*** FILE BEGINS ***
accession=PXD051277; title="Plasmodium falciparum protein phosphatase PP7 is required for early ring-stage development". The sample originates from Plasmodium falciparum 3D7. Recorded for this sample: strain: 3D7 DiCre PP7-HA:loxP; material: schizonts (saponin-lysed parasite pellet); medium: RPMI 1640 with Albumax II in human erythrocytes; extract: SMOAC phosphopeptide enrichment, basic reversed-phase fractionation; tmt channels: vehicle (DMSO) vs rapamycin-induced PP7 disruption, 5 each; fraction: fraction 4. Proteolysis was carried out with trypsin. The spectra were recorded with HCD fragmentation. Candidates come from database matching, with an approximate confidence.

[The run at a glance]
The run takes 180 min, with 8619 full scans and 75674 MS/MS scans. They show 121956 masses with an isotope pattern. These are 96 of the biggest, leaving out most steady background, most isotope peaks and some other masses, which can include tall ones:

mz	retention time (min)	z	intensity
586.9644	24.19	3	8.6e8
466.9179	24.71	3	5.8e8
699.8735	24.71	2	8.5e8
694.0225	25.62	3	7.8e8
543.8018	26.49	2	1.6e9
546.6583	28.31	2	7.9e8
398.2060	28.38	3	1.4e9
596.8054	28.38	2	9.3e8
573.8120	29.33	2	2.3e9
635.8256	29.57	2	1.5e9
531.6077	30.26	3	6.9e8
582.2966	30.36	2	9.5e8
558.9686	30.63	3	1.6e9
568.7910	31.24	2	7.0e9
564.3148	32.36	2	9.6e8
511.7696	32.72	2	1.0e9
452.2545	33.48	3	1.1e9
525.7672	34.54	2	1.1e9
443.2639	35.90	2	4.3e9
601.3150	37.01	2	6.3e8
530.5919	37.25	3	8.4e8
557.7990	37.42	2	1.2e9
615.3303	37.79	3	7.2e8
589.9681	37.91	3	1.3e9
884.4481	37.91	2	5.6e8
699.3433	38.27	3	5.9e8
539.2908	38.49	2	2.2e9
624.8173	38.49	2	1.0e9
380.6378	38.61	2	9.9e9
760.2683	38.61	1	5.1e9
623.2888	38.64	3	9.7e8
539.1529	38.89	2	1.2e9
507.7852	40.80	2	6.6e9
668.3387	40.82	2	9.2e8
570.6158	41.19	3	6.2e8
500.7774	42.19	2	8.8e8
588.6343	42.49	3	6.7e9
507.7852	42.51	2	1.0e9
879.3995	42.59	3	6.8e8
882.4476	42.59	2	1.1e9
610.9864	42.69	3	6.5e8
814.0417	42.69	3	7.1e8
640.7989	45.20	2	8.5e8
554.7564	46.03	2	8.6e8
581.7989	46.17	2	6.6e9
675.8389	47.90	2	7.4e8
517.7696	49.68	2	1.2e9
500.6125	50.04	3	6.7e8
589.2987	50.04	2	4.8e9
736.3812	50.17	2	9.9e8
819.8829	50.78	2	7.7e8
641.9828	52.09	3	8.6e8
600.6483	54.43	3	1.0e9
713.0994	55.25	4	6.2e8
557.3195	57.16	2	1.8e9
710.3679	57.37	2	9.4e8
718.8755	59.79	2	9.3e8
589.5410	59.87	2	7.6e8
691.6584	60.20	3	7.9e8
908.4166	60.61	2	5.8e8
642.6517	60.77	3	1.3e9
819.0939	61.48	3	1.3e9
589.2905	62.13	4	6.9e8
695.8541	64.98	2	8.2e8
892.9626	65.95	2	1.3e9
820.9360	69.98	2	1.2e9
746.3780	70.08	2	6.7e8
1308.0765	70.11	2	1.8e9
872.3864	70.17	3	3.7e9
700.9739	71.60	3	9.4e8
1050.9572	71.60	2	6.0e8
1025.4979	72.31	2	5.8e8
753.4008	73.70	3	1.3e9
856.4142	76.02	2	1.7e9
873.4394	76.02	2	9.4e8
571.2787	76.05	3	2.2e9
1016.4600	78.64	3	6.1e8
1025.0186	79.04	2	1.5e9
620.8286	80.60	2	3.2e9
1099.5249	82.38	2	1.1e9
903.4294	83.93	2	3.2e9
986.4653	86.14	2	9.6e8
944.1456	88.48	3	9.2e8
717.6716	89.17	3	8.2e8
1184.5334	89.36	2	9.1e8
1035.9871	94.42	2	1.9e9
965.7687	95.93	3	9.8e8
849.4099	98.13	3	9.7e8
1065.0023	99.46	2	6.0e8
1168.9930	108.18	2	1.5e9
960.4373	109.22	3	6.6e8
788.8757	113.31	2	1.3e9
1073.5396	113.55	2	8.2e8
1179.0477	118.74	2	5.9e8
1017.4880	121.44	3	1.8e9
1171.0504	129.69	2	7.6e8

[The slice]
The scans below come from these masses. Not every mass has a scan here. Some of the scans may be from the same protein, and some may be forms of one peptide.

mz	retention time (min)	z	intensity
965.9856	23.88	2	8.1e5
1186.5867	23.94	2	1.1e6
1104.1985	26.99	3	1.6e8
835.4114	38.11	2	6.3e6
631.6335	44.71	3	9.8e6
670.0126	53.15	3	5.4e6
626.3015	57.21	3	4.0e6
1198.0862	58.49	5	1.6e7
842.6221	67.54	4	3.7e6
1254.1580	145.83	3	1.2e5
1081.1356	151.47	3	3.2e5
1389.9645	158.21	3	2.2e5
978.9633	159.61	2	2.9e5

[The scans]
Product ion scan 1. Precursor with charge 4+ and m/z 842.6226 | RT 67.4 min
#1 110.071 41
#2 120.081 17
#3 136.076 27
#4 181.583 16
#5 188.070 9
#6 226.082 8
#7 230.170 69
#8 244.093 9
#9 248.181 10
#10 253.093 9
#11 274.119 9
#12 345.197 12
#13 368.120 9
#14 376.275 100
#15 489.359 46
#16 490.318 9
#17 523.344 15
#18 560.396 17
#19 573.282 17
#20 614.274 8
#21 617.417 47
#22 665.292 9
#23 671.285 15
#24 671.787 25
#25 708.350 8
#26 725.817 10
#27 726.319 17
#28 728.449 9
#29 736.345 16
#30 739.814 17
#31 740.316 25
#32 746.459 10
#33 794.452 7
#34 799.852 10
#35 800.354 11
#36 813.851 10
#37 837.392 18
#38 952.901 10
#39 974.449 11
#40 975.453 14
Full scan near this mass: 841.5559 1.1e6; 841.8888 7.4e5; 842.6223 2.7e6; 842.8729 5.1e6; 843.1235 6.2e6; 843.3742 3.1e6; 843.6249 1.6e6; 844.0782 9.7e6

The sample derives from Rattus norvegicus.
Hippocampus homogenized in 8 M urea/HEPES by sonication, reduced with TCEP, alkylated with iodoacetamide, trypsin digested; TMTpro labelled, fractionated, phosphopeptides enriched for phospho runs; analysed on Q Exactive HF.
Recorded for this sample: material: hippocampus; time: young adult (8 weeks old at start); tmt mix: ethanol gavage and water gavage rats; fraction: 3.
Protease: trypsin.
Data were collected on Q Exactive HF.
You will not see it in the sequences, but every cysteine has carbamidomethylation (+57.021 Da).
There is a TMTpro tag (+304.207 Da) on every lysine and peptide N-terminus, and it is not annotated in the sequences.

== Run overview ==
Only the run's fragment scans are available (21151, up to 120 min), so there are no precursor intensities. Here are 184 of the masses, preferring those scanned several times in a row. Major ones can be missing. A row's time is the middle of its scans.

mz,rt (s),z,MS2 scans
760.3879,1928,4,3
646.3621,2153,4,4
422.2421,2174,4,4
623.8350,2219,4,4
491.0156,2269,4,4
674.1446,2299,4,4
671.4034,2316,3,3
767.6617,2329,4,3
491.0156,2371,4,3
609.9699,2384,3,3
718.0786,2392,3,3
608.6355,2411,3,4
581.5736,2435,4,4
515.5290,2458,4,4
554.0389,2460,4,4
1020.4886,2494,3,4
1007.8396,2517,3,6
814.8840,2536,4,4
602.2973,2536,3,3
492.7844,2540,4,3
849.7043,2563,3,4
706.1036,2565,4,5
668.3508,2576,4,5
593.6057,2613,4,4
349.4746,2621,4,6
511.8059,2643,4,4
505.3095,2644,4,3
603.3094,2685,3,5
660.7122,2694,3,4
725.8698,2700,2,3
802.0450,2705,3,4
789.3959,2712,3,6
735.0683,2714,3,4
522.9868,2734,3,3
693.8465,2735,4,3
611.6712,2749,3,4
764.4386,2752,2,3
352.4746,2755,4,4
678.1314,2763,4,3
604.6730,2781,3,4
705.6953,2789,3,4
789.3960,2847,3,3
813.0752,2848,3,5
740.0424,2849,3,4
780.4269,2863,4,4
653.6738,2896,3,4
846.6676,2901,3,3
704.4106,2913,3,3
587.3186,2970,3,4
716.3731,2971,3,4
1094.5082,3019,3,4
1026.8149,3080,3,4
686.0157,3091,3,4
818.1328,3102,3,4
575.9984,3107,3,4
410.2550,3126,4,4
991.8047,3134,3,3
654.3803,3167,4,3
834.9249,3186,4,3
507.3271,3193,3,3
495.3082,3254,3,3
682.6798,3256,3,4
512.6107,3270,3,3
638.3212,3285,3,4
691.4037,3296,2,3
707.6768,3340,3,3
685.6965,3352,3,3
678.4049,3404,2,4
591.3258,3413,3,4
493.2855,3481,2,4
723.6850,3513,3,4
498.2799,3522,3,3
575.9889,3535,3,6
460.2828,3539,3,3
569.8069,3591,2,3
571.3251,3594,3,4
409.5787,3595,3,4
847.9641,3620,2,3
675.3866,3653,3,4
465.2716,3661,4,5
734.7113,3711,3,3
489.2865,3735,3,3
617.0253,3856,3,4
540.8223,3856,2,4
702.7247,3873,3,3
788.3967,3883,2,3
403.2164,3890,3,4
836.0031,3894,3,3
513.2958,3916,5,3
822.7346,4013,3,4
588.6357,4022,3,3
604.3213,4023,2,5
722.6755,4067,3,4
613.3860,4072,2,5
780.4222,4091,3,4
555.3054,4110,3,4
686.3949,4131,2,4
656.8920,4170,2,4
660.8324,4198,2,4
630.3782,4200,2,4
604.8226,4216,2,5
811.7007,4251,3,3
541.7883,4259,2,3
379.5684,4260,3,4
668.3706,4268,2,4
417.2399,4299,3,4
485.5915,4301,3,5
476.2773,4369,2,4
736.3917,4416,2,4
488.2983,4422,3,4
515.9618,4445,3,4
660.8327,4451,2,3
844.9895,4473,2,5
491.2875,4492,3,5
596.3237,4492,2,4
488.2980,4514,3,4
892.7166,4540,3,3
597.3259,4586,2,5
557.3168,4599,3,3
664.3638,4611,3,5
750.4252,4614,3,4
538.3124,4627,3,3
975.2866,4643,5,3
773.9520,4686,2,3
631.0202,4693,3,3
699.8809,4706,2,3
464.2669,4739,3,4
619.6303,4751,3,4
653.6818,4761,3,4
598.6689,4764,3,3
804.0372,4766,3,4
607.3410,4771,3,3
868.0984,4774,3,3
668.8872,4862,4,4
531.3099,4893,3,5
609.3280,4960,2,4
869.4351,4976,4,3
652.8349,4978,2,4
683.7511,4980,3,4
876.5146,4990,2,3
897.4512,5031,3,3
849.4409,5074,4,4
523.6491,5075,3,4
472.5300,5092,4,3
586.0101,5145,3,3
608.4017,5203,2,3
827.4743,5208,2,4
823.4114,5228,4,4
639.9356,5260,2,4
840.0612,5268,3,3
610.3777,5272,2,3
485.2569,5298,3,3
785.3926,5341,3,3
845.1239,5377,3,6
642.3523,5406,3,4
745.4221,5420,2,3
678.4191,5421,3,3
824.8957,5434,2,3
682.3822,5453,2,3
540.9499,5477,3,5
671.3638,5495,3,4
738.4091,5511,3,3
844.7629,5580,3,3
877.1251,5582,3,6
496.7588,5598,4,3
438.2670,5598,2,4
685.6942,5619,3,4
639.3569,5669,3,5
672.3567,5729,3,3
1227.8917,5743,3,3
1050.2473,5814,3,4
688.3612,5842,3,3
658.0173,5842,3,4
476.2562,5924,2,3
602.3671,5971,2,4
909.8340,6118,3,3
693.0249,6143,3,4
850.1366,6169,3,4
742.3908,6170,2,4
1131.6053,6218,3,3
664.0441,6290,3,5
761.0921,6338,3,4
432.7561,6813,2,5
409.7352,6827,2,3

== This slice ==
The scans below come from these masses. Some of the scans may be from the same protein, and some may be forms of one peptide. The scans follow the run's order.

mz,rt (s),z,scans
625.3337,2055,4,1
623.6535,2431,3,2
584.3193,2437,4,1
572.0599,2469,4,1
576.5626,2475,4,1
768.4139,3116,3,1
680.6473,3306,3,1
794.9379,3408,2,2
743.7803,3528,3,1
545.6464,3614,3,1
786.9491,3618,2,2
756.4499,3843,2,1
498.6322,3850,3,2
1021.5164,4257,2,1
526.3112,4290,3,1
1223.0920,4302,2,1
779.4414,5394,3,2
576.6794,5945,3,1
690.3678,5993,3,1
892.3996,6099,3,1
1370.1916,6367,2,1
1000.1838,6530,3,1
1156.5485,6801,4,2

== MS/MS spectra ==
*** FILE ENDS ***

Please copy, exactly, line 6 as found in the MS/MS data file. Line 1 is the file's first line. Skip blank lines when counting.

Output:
466.9179	24.71	3	5.8e8